MCEA to 'Put Kids First'

$110 million in education cuts might be unavoidable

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The state Legislature potentially could cut kindergarten through 12th-grade spending by $110 million, and a statewide grass-roots effort to fight the cuts has made its way to Moffat County.

The cuts could amount to $300,000 for Moffat County School District, or 1.5 percent of the total budget, and the local teacher's union wants opposes the reduction.

The Moffat County Education Association co-presidents Michele Conroy and Craig Smith appeared before the Moffat County School Board at Thursday's meeting to ask for support for a movement called "Put Kids First," which is an attempt to lobby against the spending cuts.

"We want to ask for a partnership and support for fighting these cuts, which in all likelihood, will occur," said Conroy, who is also a second-grade teacher.

The state Legislature asked school districts across the state to set aside 1.9 percent of the 4.9 percent they usually receive, in case the state could not come up with the money.

That 1.9 percent will most likely be rescinded in January, because of the large state budget deficit, school district finance director Mark Rydberg said.

However, MCEA and the Colorado Education Association said the cuts are unconstitutional and in violation of Amendment 23.

In 2002, Amendment 23 was passed as a temporary program to increase the amount of funding for K-12 education each year.

But with a deficit at more than $1 billion, the state of Colorado has had to make funding cuts across the board, and education is no exception. The cuts would take away the increases that Amendment 23 promised.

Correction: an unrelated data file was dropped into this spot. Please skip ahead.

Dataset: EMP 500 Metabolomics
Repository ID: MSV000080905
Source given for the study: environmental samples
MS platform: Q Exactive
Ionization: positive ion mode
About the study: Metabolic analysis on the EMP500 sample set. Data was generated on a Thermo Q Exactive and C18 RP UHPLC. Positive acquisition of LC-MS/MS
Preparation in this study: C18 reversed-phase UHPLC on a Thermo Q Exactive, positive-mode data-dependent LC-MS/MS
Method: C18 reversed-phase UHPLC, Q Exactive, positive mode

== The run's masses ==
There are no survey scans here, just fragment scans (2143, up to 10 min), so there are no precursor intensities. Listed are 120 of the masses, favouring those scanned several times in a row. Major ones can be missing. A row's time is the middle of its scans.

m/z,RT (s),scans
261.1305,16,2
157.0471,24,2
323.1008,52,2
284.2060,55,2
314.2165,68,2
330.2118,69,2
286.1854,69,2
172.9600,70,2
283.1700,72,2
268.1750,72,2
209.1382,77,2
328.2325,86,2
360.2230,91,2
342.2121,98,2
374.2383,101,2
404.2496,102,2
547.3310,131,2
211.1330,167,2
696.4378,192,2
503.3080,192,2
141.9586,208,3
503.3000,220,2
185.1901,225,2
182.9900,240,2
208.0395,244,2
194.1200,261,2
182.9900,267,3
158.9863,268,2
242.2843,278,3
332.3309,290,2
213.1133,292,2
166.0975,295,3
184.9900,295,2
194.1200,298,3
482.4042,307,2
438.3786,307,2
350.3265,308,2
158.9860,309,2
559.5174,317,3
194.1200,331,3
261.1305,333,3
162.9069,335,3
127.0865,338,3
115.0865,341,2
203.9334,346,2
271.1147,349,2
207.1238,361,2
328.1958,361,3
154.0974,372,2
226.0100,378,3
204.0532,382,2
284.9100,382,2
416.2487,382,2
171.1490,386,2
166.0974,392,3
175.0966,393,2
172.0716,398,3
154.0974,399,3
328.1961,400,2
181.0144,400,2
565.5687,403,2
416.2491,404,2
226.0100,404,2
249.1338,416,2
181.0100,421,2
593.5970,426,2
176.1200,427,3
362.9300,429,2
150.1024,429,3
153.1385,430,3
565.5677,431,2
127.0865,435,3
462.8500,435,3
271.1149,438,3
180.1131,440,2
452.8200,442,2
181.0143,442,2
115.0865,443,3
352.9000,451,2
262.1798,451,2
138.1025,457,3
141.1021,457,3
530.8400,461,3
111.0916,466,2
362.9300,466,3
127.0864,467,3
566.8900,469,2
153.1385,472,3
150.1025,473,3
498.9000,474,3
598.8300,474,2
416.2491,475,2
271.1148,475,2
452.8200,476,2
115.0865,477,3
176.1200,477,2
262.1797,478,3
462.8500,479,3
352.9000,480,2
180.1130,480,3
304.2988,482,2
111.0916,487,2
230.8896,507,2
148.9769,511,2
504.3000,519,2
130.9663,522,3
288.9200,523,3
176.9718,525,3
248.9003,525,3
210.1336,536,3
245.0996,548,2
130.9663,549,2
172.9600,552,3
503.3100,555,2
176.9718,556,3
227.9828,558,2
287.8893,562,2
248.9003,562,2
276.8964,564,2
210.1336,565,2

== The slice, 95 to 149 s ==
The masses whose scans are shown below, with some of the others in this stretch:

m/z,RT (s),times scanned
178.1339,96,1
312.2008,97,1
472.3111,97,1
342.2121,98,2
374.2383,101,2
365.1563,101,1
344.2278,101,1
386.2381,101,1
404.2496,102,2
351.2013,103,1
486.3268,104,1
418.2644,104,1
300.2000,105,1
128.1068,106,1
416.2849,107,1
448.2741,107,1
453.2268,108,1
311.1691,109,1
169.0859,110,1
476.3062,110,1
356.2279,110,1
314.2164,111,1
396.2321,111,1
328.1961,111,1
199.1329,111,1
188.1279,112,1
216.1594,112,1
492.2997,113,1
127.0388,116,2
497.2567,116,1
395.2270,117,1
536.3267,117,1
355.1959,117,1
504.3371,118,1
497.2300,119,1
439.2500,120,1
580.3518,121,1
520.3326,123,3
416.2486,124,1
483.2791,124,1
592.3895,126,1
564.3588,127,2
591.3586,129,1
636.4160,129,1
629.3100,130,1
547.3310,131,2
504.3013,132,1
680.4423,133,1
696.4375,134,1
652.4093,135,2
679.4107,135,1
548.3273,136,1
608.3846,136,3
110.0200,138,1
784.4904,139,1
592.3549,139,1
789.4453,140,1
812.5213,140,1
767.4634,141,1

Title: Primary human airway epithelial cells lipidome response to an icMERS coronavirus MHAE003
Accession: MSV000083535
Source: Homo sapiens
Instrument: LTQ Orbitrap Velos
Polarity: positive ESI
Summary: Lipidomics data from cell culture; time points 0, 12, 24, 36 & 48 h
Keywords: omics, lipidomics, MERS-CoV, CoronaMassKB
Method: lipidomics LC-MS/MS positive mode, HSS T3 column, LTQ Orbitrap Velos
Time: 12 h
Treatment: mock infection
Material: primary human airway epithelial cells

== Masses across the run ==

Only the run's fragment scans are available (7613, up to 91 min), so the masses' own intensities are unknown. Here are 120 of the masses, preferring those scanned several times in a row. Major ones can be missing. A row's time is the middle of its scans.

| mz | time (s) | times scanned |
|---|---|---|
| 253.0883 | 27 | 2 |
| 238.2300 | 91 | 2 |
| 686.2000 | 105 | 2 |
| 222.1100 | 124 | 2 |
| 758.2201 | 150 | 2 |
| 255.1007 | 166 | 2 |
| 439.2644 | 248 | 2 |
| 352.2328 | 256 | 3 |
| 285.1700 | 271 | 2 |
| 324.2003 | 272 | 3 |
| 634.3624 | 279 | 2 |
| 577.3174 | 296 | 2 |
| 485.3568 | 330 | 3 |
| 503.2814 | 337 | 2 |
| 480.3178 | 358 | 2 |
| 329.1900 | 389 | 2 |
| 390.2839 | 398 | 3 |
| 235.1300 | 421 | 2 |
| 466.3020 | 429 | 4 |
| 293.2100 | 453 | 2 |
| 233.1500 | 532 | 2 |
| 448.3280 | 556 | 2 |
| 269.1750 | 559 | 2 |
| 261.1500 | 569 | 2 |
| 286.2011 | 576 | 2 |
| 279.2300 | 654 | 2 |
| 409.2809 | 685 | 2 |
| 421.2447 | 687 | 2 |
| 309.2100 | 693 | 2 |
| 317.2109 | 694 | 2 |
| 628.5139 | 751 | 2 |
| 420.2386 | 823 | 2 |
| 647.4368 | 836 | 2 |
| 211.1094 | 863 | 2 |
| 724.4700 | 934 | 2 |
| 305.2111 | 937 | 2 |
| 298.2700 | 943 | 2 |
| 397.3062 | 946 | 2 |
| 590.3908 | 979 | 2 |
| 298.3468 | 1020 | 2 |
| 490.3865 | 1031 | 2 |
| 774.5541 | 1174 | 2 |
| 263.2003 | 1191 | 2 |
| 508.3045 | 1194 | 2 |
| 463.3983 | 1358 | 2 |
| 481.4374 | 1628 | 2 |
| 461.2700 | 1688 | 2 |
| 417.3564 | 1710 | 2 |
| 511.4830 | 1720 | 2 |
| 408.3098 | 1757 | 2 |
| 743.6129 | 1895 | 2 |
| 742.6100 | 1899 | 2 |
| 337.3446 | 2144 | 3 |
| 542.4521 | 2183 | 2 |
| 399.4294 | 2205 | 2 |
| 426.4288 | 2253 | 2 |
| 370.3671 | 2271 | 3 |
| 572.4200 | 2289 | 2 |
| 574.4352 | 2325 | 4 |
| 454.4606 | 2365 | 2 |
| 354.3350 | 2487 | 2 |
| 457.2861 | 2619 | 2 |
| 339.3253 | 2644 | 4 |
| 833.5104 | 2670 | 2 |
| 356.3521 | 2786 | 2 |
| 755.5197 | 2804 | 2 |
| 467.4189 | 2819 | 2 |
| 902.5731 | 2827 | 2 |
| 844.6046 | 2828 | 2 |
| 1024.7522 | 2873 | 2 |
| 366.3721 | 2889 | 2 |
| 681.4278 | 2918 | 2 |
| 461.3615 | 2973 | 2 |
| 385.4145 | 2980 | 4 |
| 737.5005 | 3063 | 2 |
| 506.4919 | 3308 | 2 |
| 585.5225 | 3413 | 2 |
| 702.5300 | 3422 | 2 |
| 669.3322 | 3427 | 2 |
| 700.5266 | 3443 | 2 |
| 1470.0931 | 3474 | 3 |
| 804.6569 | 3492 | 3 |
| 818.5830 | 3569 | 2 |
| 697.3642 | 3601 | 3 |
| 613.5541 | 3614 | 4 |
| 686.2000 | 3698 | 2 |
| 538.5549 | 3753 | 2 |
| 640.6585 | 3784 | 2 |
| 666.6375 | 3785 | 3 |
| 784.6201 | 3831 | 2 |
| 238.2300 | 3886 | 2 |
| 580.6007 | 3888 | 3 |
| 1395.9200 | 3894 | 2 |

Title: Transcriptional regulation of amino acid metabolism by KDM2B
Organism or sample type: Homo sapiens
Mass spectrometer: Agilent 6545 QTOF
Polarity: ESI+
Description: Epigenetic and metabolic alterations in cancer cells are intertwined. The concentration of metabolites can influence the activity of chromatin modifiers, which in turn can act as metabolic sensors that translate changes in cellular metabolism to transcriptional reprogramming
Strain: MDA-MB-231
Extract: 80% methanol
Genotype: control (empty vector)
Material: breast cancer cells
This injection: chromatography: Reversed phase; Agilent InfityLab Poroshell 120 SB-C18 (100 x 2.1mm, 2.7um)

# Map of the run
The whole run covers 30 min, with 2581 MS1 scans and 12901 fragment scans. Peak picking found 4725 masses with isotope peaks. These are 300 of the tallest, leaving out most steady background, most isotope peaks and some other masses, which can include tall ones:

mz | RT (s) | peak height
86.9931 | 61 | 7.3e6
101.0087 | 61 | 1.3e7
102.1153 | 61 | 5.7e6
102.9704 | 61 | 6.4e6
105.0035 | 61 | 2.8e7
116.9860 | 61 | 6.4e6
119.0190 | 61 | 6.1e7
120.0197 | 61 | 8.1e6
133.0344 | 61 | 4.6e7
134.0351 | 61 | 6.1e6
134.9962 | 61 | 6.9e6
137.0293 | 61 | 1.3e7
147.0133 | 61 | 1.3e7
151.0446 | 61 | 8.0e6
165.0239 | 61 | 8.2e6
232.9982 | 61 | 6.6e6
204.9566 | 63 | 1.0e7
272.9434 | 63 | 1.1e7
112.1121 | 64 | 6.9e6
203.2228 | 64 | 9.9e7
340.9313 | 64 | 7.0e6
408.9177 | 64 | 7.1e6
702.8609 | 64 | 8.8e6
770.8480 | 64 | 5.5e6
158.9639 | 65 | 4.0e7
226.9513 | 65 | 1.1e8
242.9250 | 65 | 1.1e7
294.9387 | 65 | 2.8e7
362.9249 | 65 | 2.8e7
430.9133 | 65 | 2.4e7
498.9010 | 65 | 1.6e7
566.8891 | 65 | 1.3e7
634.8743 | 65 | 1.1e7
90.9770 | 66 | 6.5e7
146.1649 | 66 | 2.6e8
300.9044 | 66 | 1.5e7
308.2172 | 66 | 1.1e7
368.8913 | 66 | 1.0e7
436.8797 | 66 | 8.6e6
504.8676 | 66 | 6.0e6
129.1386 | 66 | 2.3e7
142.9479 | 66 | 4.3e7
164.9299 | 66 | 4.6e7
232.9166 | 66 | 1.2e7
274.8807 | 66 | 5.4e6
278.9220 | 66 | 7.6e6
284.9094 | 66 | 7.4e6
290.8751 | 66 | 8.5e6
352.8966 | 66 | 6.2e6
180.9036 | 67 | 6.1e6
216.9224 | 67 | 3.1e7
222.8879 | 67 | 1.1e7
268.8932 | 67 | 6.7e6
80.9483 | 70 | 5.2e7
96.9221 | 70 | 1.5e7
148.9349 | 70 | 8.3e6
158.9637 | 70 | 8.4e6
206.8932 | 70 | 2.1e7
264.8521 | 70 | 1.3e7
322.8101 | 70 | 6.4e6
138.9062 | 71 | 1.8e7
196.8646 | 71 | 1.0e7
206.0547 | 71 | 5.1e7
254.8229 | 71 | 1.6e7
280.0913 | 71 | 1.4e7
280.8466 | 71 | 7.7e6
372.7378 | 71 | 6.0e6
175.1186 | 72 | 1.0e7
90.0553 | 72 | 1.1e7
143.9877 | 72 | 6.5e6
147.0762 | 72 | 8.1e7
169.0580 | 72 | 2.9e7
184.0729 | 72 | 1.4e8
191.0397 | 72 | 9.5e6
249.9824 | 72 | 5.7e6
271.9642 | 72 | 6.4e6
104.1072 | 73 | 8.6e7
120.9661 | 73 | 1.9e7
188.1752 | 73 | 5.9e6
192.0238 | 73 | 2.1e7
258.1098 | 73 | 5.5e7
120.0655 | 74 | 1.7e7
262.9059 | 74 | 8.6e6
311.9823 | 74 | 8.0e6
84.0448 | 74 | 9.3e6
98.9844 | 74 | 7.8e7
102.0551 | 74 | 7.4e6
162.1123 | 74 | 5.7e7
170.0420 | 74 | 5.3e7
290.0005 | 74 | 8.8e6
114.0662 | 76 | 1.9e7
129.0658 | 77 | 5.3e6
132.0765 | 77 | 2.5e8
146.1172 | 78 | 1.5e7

"It's not as if the government is saying, 'K through 12 has too much money, we're going to take some away,'" Rydberg said. "Everyone is in the same boat, and cuts are being made across the board. But what MCEA is trying to hammer home is that they want the spirit of Amendment 23 to be maintained."

Conroy said compromising Amendment 23 will make education vulnerable to larger spending cuts in the future.

"The intent of voters in Amendment 23 was to supply funds to educate kids," Conroy said. "This rescission is a back-handed way of taking that money away. But we can stand up and say, 'No, do not cut public education funding. Our kids are here now, and they need their education now.'"

She said the rescission of the first 1.9 percent this January could have more detrimental effects at the beginning of the 2010 school year.

If the money is rescinded in January, per-pupil funding will decrease by about $140.

Conroy estimates per-pupil finding could decrease even more next fall.

"We could be at a starting point for per-pupil funding that is below where we started this year," she said. "So now, we as a district, right here in Craig, Colorado, can stand up and cry 'foul.' We can say that we need to be able to meet the needs of our students and employees."

Superintendent Joe Petrone responded to Conroy's speech by reiterating the important partnership between MCEA and the School Board, and that support of the "Put Kids First" effort will be no different.

"We've got to be partners," Petrone said. "And an effort like this is important. We have to hope that (the spending cuts) don't happen, but we have to plan for the eventuality that they might."

Nicole Inglis can be reached at 875-1793, or ninglis@craigdailypress.com.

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